By Dow Jones Business News,
January 24, 2014, 10:37:00 AM EDT
By Christina Zander and John D. Stoll
GOTHENBURG, Sweden--China'sGeely Automobile Holdings Ltd. is expanding a joint venture with its sister Volvo Car
Corp. to design a subcompact car that meets safety and quality standards in mature, Western markets, where Chinese
brands have so far struggled to gain a foothold.
The early stages of the development of the new subcompact car is taking place in Sweden, allowing Chinese engineers
closer access to markets in Europe and the U.S., according to executives overseeing it. Emerging-market auto makers,
including the Chinese, have had a tough time meeting complex and tough vehicle safety and emissions standards in the
West, and face reputational questions about quality.
Chinese firms have looked for a variety of ways to better meet European and U.S. standards. For example, China'sQoros Automotive Co.--a joint venture including Chery Automobile Co.--has hired 200 foreigners to help design and make
its cars. Last year, the move paid off, as it revived a five-star score from Euro NCAP, a prominent European crash test.
Geely's new subcompact is likely several years from completion and will follow the first product to come from the
joint venture that was announced last year: a family of small vehicles shared by Volvo and Geely. Zhejiang Geely Holding
Group Co. bought Volvo in 2010.
Unlike that project, Geely's new subcompact program is intended to produce a product exclusively used by the
Chinese brand that can compete in a segment that includes the Ford Fiesta, Honda Fit, Toyota Yaris and Volkswagen Polo.
The development work is being done at China Euro Vehicle Technology, a product-development operation owned by the
Geely holding company and intended to supply both Geely and Volvo with technology. Opened in 2013 and located on
Sweden's snowy west coast, it currently has a staff of 200 engineers, including many from China.
The joint venture in Sweden represents an important step in Geely's ownership of Volvo. In 2013, three years after
buying the company from Ford Motor Co., Geely decided to start joint development programs between the Swedish auto maker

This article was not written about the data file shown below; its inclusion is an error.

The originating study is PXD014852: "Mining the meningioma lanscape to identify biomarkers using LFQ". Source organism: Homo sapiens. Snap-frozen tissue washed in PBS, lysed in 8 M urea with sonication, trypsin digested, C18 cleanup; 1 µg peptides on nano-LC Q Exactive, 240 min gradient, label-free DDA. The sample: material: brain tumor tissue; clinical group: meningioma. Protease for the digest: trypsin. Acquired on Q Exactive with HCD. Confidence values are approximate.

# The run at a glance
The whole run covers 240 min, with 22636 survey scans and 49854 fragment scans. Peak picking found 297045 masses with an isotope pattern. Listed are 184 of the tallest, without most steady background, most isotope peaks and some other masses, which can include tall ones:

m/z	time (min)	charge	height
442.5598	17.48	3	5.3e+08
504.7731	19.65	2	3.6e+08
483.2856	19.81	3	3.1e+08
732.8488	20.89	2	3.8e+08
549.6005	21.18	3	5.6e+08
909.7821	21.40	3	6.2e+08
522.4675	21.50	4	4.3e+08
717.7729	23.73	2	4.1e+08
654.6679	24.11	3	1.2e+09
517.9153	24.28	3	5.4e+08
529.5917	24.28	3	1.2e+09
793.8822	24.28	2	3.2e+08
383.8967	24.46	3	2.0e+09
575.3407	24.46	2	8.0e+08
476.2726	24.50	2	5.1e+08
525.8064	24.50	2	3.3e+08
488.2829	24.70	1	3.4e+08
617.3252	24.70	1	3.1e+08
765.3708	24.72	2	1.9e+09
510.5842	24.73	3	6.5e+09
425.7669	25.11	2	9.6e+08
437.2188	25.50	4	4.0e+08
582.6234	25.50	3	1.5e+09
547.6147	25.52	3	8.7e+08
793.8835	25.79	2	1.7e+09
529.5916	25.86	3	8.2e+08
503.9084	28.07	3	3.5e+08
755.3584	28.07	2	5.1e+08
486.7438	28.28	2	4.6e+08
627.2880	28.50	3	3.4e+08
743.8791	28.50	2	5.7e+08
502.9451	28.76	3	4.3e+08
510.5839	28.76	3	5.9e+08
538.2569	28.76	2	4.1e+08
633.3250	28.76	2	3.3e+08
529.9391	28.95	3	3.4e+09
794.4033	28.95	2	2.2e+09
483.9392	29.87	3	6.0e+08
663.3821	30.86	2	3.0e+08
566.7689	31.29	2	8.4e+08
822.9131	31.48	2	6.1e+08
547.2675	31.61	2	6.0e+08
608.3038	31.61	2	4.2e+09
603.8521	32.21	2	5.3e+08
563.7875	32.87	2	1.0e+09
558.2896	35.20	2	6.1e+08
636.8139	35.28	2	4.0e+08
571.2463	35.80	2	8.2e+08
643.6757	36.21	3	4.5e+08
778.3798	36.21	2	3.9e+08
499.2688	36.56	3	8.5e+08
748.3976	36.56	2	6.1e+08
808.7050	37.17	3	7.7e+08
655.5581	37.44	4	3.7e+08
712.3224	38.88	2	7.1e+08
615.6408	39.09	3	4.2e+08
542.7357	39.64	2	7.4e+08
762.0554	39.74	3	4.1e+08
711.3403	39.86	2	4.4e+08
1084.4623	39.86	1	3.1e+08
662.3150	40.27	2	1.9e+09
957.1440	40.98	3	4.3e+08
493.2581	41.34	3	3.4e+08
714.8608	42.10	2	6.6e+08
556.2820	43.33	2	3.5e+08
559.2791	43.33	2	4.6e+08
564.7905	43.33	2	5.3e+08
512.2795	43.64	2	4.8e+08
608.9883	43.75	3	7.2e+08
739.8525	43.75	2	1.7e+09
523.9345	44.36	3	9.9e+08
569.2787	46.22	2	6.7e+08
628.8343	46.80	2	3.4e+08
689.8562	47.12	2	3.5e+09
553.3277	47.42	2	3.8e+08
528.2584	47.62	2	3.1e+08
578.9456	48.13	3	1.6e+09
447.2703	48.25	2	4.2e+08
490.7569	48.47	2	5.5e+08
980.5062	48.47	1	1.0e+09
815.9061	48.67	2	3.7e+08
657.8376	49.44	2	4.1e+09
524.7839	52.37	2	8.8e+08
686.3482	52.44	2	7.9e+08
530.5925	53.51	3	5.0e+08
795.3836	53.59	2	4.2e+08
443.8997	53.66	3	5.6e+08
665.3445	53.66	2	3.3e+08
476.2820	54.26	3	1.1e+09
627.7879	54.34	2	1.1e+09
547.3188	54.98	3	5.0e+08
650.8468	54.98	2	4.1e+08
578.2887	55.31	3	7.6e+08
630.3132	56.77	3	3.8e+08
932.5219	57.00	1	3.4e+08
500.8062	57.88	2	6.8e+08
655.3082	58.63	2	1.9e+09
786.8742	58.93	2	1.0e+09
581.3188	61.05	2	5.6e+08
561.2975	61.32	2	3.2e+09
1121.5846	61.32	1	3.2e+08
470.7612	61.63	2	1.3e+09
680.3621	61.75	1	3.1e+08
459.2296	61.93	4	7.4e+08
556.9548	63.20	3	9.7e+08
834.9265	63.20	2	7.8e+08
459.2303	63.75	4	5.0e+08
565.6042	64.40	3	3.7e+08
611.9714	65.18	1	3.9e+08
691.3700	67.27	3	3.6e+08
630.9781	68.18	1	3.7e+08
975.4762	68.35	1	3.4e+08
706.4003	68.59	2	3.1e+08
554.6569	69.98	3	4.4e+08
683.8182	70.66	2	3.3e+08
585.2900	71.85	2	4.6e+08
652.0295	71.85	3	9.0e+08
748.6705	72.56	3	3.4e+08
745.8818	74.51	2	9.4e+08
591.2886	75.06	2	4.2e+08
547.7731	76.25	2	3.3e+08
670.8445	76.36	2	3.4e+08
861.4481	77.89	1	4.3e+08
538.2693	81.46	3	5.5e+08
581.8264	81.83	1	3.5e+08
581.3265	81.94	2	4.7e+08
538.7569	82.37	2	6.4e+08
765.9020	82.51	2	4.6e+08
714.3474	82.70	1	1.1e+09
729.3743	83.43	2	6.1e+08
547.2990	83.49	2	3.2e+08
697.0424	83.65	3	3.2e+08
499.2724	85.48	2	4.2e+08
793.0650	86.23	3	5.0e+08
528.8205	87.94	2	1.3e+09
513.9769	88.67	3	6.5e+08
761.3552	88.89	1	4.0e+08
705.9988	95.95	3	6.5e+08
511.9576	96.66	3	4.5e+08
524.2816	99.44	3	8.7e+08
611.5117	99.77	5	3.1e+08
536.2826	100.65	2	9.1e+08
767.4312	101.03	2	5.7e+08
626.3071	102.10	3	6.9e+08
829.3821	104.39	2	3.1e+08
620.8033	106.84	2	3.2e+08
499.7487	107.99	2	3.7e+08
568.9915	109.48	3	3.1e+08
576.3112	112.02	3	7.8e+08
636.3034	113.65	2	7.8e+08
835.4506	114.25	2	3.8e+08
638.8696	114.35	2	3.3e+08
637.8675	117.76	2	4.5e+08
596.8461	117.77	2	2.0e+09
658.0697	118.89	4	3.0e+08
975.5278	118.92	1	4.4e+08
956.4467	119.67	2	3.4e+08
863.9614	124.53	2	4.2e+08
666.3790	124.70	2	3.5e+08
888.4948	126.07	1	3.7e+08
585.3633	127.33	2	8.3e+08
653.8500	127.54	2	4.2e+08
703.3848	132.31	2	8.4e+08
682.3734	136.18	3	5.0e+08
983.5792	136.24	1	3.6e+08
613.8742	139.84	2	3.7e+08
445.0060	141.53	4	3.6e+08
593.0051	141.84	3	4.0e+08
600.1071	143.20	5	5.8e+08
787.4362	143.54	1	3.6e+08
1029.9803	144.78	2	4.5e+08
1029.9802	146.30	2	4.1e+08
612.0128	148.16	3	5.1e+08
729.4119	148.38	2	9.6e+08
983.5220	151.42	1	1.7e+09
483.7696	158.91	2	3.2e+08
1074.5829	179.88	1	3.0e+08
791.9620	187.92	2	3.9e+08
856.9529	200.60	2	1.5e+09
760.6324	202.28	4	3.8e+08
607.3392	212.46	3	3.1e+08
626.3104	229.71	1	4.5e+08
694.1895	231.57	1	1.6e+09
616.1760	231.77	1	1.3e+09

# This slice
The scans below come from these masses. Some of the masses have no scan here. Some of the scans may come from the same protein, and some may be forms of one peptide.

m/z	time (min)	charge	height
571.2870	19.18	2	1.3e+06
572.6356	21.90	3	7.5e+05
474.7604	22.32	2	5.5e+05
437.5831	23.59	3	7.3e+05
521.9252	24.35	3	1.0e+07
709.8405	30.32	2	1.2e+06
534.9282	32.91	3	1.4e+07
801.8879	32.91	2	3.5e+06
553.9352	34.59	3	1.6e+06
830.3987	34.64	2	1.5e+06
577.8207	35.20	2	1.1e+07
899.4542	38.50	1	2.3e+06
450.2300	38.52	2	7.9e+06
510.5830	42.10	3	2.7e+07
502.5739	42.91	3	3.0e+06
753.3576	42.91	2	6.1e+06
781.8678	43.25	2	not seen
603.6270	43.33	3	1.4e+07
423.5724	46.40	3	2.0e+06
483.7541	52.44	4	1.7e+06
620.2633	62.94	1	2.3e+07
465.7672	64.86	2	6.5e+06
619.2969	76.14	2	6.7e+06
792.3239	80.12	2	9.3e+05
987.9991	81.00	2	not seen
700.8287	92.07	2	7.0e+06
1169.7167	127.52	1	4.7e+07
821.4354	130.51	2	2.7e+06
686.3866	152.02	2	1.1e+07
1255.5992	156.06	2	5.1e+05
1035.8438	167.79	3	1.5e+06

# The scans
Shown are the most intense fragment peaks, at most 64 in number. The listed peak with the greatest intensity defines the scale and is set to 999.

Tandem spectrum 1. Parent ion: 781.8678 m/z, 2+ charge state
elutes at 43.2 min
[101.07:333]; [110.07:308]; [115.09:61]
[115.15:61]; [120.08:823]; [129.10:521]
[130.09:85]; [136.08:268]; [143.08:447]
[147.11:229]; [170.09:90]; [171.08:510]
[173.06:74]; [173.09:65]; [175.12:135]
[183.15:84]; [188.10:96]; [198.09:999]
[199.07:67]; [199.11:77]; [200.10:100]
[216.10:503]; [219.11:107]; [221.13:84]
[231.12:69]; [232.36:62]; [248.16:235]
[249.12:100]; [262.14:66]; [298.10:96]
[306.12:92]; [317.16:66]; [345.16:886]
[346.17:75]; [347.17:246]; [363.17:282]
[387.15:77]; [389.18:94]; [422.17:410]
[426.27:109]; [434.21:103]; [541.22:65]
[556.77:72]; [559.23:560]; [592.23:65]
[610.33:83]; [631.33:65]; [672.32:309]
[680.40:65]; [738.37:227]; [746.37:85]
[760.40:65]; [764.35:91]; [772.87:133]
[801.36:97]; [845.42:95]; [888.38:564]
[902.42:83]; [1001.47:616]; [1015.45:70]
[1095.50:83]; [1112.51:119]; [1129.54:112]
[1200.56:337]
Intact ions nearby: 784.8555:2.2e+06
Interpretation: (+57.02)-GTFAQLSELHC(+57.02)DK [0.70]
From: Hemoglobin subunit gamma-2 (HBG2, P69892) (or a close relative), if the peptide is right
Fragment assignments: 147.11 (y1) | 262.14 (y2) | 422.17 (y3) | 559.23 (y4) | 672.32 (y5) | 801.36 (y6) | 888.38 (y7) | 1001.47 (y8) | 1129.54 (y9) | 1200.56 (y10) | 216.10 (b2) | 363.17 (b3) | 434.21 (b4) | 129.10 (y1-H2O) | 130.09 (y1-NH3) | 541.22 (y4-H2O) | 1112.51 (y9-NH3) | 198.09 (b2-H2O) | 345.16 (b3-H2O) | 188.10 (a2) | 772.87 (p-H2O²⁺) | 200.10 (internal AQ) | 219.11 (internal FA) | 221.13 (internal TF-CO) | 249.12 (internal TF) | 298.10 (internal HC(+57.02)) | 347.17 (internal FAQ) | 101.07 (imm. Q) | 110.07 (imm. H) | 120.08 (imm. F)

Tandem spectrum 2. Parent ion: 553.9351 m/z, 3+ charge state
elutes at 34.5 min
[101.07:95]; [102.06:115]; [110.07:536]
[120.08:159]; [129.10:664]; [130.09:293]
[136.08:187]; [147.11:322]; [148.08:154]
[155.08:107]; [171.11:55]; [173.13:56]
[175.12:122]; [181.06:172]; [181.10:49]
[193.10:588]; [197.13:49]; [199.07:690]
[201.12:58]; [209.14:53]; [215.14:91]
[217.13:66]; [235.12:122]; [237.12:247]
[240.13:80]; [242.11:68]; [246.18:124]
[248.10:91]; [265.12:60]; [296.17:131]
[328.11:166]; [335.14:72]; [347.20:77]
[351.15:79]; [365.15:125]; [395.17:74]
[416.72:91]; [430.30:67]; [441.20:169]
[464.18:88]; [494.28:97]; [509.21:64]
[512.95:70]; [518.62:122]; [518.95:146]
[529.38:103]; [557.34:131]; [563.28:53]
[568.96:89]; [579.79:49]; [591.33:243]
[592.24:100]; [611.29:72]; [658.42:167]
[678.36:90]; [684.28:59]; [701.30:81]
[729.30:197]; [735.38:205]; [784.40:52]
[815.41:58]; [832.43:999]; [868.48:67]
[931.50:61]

and its Chinese brand, with initial efforts focused on creating small cars from the ground up that can compete on the
"Geely's ambition is to raise its technological level, and you don't do that by taking ready made products and
putting them in your car," Håkan Samuelsson, chief executive of Volvo Car, said in an interview Wednesday.
While many of China's indigenous auto makers have access to Western technology due to joint ventures that major
global auto makers have set up to enter the Chinese market, few have the direct ownership link that Geely shares with
Volvo. Now that Volvo's financial position has stabilized and it is about to launch its first fully redesigned vehicle
in several years, the focus is shifting to a more focused collaboration with its Chinese partner, executives have said.
"Our joint venture has gradually expanded, and it's now about three times as big as when we started," Mats
Fägerhag, chief executive of CEVT, said in an interview. The goal is to create "modular architectures" that meet
global standards and allow for different levels of vehicle performance depending on market and brand.
Mr. Fägerhag said the first car models built on the new C-segment modular platform will hit the market in
three to four years. He said that even though the technology developed by CEVT will meet global standards, Geely's focus
is initially on the Chinese home market as well as on some export markets in Latin America and the Middle East.
It is unclear when the subcompact car will launch.
While much of Geely's product development will continue to be done in China, Mr. Fägerhag said CEVT will
cooperate with the auto maker on design and the development of complete cars. The arrangement is a positive development
for Sweden, which still has vibrant automotive supply chain and contracts with many global auto makers.
Write to Christina Zander at firstname.lastname@example.org and John D. Stoll at email@example.com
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